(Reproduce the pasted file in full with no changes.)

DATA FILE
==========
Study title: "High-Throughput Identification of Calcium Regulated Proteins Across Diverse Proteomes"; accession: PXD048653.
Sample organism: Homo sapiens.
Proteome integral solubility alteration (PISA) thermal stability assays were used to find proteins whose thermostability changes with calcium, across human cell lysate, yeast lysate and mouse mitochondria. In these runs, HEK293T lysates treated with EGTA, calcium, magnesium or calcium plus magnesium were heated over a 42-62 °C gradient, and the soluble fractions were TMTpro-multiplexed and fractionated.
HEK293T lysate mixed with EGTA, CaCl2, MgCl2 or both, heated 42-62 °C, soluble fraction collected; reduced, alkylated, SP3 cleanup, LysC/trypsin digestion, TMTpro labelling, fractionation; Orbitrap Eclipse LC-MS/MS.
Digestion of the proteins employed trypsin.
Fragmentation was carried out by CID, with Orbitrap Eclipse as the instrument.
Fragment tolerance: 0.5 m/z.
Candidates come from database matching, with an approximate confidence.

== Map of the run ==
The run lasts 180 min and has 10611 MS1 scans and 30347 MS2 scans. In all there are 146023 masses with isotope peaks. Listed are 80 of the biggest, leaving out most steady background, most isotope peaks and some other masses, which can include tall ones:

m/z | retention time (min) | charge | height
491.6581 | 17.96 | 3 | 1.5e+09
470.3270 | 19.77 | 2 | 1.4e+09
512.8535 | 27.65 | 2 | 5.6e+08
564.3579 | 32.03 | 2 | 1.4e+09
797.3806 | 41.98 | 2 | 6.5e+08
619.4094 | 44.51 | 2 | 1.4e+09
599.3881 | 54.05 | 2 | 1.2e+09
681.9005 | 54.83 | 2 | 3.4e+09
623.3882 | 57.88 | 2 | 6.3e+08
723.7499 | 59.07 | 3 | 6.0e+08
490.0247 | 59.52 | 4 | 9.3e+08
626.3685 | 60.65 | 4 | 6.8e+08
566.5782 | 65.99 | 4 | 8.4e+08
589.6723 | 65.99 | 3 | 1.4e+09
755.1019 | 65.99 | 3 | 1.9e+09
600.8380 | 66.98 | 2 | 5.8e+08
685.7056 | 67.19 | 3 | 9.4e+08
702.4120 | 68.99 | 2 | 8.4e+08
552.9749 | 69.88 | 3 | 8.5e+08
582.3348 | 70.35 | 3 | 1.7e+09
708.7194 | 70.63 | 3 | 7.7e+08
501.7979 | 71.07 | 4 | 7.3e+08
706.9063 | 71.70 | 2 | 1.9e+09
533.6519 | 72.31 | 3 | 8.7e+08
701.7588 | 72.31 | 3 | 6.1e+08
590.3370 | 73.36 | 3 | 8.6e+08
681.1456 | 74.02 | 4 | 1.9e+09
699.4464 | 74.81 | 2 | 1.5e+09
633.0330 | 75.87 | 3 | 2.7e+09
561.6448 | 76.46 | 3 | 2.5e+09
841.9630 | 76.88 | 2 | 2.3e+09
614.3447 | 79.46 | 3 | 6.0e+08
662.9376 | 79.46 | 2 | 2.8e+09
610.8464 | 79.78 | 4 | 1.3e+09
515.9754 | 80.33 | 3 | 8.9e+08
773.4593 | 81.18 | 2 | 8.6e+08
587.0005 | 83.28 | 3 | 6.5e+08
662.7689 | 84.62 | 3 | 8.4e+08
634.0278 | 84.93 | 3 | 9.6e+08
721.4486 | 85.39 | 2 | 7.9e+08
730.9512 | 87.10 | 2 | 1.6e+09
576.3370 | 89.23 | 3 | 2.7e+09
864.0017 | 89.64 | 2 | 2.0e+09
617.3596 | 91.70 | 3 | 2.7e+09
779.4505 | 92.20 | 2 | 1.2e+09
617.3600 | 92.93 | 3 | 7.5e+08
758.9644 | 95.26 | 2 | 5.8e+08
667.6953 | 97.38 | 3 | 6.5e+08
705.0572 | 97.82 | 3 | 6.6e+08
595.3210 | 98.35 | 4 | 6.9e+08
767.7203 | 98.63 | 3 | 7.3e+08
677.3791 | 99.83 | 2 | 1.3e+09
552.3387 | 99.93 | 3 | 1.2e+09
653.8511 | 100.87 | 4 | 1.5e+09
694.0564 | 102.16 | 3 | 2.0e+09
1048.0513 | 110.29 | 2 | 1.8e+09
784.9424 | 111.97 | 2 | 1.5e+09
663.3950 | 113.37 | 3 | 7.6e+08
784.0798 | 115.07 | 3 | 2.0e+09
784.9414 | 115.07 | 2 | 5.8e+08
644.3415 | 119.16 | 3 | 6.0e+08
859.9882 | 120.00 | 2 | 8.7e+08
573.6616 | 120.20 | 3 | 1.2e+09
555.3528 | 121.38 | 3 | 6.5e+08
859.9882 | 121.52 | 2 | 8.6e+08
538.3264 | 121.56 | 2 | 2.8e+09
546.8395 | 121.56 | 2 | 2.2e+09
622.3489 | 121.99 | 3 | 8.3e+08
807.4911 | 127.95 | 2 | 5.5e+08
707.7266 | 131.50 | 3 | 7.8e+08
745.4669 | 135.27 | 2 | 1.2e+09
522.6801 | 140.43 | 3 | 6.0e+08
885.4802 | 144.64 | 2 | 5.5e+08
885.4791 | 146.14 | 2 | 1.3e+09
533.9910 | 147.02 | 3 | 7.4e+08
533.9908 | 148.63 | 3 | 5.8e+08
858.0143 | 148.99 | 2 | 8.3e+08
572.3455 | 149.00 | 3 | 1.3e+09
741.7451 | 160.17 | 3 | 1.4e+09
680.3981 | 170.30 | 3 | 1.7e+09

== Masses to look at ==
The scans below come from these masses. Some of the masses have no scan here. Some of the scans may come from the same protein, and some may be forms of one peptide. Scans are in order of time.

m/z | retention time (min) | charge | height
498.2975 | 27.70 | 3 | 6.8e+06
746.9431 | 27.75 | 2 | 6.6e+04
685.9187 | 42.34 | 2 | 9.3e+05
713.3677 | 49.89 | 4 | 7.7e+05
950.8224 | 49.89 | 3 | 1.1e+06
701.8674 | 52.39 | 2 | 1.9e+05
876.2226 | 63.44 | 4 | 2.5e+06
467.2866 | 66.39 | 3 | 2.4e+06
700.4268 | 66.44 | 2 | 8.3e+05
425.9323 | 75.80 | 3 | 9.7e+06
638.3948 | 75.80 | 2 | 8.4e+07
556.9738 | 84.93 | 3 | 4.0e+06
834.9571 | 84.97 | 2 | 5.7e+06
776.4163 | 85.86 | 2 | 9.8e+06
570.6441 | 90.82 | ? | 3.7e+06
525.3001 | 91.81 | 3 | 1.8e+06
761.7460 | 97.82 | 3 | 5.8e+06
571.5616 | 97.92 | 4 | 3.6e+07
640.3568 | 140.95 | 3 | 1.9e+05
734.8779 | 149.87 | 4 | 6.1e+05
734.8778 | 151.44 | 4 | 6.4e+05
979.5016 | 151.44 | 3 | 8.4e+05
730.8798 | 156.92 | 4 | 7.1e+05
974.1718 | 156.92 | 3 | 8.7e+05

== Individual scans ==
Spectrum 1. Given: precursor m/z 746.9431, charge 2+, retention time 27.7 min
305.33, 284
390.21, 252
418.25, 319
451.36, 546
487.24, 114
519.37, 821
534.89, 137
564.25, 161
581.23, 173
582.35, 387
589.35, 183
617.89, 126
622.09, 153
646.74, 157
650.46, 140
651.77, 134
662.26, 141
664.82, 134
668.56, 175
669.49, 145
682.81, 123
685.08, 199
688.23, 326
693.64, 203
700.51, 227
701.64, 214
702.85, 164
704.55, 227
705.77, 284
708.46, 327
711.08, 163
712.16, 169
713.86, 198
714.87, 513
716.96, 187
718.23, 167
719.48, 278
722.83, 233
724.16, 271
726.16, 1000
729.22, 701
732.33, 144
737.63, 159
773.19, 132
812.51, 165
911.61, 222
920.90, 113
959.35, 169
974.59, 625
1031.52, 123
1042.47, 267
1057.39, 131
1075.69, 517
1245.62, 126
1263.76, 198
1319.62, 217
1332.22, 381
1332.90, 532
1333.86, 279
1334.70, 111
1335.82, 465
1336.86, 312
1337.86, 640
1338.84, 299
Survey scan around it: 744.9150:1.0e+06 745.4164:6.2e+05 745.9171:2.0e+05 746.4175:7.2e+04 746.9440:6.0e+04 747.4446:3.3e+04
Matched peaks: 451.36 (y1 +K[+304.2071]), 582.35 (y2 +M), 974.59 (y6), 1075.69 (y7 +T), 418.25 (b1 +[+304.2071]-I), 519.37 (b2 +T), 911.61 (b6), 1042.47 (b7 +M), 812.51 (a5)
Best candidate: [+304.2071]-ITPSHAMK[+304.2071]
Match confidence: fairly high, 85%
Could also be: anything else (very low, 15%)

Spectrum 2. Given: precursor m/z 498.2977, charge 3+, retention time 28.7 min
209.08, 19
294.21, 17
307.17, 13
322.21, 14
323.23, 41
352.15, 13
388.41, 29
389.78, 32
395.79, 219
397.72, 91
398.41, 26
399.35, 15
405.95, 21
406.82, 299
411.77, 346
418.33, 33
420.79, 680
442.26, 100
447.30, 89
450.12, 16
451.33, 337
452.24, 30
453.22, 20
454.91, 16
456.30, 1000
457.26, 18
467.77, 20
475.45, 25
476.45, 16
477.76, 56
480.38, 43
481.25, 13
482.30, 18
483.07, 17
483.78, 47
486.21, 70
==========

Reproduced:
Study title: "High-Throughput Identification of Calcium Regulated Proteins Across Diverse Proteomes"; accession: PXD048653.
Sample organism: Homo sapiens.
Proteome integral solubility alteration (PISA) thermal stability assays were used to find proteins whose thermostability changes with calcium, across human cell lysate, yeast lysate and mouse mitochondria. In these runs, HEK293T lysates treated with EGTA, calcium, magnesium or calcium plus magnesium were heated over a 42-62 °C gradient, and the soluble fractions were TMTpro-multiplexed and fractionated.
HEK293T lysate mixed with EGTA, CaCl2, MgCl2 or both, heated 42-62 °C, soluble fraction collected; reduced, alkylated, SP3 cleanup, LysC/trypsin digestion, TMTpro labelling, fractionation; Orbitrap Eclipse LC-MS/MS.
Digestion of the proteins employed trypsin.
Fragmentation was carried out by CID, with Orbitrap Eclipse as the instrument.
Fragment tolerance: 0.5 m/z.
Candidates come from database matching, with an approximate confidence.

== Map of the run ==
The run lasts 180 min and has 10611 MS1 scans and 30347 MS2 scans. In all there are 146023 masses with isotope peaks. Listed are 80 of the biggest, leaving out most steady background, most isotope peaks and some other masses, which can include tall ones:

m/z | retention time (min) | charge | height
491.6581 | 17.96 | 3 | 1.5e+09
470.3270 | 19.77 | 2 | 1.4e+09
512.8535 | 27.65 | 2 | 5.6e+08
564.3579 | 32.03 | 2 | 1.4e+09
797.3806 | 41.98 | 2 | 6.5e+08
619.4094 | 44.51 | 2 | 1.4e+09
599.3881 | 54.05 | 2 | 1.2e+09
681.9005 | 54.83 | 2 | 3.4e+09
623.3882 | 57.88 | 2 | 6.3e+08
723.7499 | 59.07 | 3 | 6.0e+08
490.0247 | 59.52 | 4 | 9.3e+08
626.3685 | 60.65 | 4 | 6.8e+08
566.5782 | 65.99 | 4 | 8.4e+08
589.6723 | 65.99 | 3 | 1.4e+09
755.1019 | 65.99 | 3 | 1.9e+09
600.8380 | 66.98 | 2 | 5.8e+08
685.7056 | 67.19 | 3 | 9.4e+08
702.4120 | 68.99 | 2 | 8.4e+08
552.9749 | 69.88 | 3 | 8.5e+08
582.3348 | 70.35 | 3 | 1.7e+09
708.7194 | 70.63 | 3 | 7.7e+08
501.7979 | 71.07 | 4 | 7.3e+08
706.9063 | 71.70 | 2 | 1.9e+09
533.6519 | 72.31 | 3 | 8.7e+08
701.7588 | 72.31 | 3 | 6.1e+08
590.3370 | 73.36 | 3 | 8.6e+08
681.1456 | 74.02 | 4 | 1.9e+09
699.4464 | 74.81 | 2 | 1.5e+09
633.0330 | 75.87 | 3 | 2.7e+09
561.6448 | 76.46 | 3 | 2.5e+09
841.9630 | 76.88 | 2 | 2.3e+09
614.3447 | 79.46 | 3 | 6.0e+08
662.9376 | 79.46 | 2 | 2.8e+09
610.8464 | 79.78 | 4 | 1.3e+09
515.9754 | 80.33 | 3 | 8.9e+08
773.4593 | 81.18 | 2 | 8.6e+08
587.0005 | 83.28 | 3 | 6.5e+08
662.7689 | 84.62 | 3 | 8.4e+08
634.0278 | 84.93 | 3 | 9.6e+08
721.4486 | 85.39 | 2 | 7.9e+08
730.9512 | 87.10 | 2 | 1.6e+09
576.3370 | 89.23 | 3 | 2.7e+09
864.0017 | 89.64 | 2 | 2.0e+09
617.3596 | 91.70 | 3 | 2.7e+09
779.4505 | 92.20 | 2 | 1.2e+09
617.3600 | 92.93 | 3 | 7.5e+08
758.9644 | 95.26 | 2 | 5.8e+08
667.6953 | 97.38 | 3 | 6.5e+08
705.0572 | 97.82 | 3 | 6.6e+08
595.3210 | 98.35 | 4 | 6.9e+08
767.7203 | 98.63 | 3 | 7.3e+08
677.3791 | 99.83 | 2 | 1.3e+09
552.3387 | 99.93 | 3 | 1.2e+09
653.8511 | 100.87 | 4 | 1.5e+09
694.0564 | 102.16 | 3 | 2.0e+09
1048.0513 | 110.29 | 2 | 1.8e+09
784.9424 | 111.97 | 2 | 1.5e+09
663.3950 | 113.37 | 3 | 7.6e+08
784.0798 | 115.07 | 3 | 2.0e+09
784.9414 | 115.07 | 2 | 5.8e+08
644.3415 | 119.16 | 3 | 6.0e+08
859.9882 | 120.00 | 2 | 8.7e+08
573.6616 | 120.20 | 3 | 1.2e+09
555.3528 | 121.38 | 3 | 6.5e+08
859.9882 | 121.52 | 2 | 8.6e+08
538.3264 | 121.56 | 2 | 2.8e+09
546.8395 | 121.56 | 2 | 2.2e+09
622.3489 | 121.99 | 3 | 8.3e+08
807.4911 | 127.95 | 2 | 5.5e+08
707.7266 | 131.50 | 3 | 7.8e+08
745.4669 | 135.27 | 2 | 1.2e+09
522.6801 | 140.43 | 3 | 6.0e+08
885.4802 | 144.64 | 2 | 5.5e+08
885.4791 | 146.14 | 2 | 1.3e+09
533.9910 | 147.02 | 3 | 7.4e+08
533.9908 | 148.63 | 3 | 5.8e+08
858.0143 | 148.99 | 2 | 8.3e+08
572.3455 | 149.00 | 3 | 1.3e+09
741.7451 | 160.17 | 3 | 1.4e+09
680.3981 | 170.30 | 3 | 1.7e+09

== Masses to look at ==
The scans below come from these masses. Some of the masses have no scan here. Some of the scans may come from the same protein, and some may be forms of one peptide. Scans are in order of time.

m/z | retention time (min) | charge | height
498.2975 | 27.70 | 3 | 6.8e+06
746.9431 | 27.75 | 2 | 6.6e+04
685.9187 | 42.34 | 2 | 9.3e+05
713.3677 | 49.89 | 4 | 7.7e+05
950.8224 | 49.89 | 3 | 1.1e+06
701.8674 | 52.39 | 2 | 1.9e+05
876.2226 | 63.44 | 4 | 2.5e+06
467.2866 | 66.39 | 3 | 2.4e+06
700.4268 | 66.44 | 2 | 8.3e+05
425.9323 | 75.80 | 3 | 9.7e+06
638.3948 | 75.80 | 2 | 8.4e+07
556.9738 | 84.93 | 3 | 4.0e+06
834.9571 | 84.97 | 2 | 5.7e+06
776.4163 | 85.86 | 2 | 9.8e+06
570.6441 | 90.82 | ? | 3.7e+06
525.3001 | 91.81 | 3 | 1.8e+06
761.7460 | 97.82 | 3 | 5.8e+06
571.5616 | 97.92 | 4 | 3.6e+07
640.3568 | 140.95 | 3 | 1.9e+05
734.8779 | 149.87 | 4 | 6.1e+05
734.8778 | 151.44 | 4 | 6.4e+05
979.5016 | 151.44 | 3 | 8.4e+05
730.8798 | 156.92 | 4 | 7.1e+05
974.1718 | 156.92 | 3 | 8.7e+05

== Individual scans ==
Spectrum 1. Given: precursor m/z 746.9431, charge 2+, retention time 27.7 min
305.33, 284
390.21, 252
418.25, 319
451.36, 546
487.24, 114
519.37, 821
534.89, 137
564.25, 161
581.23, 173
582.35, 387
589.35, 183
617.89, 126
622.09, 153
646.74, 157
650.46, 140
651.77, 134
662.26, 141
664.82, 134
668.56, 175
669.49, 145
682.81, 123
685.08, 199
688.23, 326
693.64, 203
700.51, 227
701.64, 214
702.85, 164
704.55, 227
705.77, 284
708.46, 327
711.08, 163
712.16, 169
713.86, 198
714.87, 513
716.96, 187
718.23, 167
719.48, 278
722.83, 233
724.16, 271
726.16, 1000
729.22, 701
732.33, 144
737.63, 159
773.19, 132
812.51, 165
911.61, 222
920.90, 113
959.35, 169
974.59, 625
1031.52, 123
1042.47, 267
1057.39, 131
1075.69, 517
1245.62, 126
1263.76, 198
1319.62, 217
1332.22, 381
1332.90, 532
1333.86, 279
1334.70, 111
1335.82, 465
1336.86, 312
1337.86, 640
1338.84, 299
Survey scan around it: 744.9150:1.0e+06 745.4164:6.2e+05 745.9171:2.0e+05 746.4175:7.2e+04 746.9440:6.0e+04 747.4446:3.3e+04
Matched peaks: 451.36 (y1 +K[+304.2071]), 582.35 (y2 +M), 974.59 (y6), 1075.69 (y7 +T), 418.25 (b1 +[+304.2071]-I), 519.37 (b2 +T), 911.61 (b6), 1042.47 (b7 +M), 812.51 (a5)
Best candidate: [+304.2071]-ITPSHAMK[+304.2071]
Match confidence: fairly high, 85%
Could also be: anything else (very low, 15%)

Spectrum 2. Given: precursor m/z 498.2977, charge 3+, retention time 28.7 min
209.08, 19
294.21, 17
307.17, 13
322.21, 14
323.23, 41
352.15, 13
388.41, 29
389.78, 32
395.79, 219
397.72, 91
398.41, 26
399.35, 15
405.95, 21
406.82, 299
411.77, 346
418.33, 33
420.79, 680
442.26, 100
447.30, 89
450.12, 16
451.33, 337
452.24, 30
453.22, 20
454.91, 16
456.30, 1000
457.26, 18
467.77, 20
475.45, 25
476.45, 16
477.76, 56
480.38, 43
481.25, 13
482.30, 18
483.07, 17
483.78, 47
486.21, 70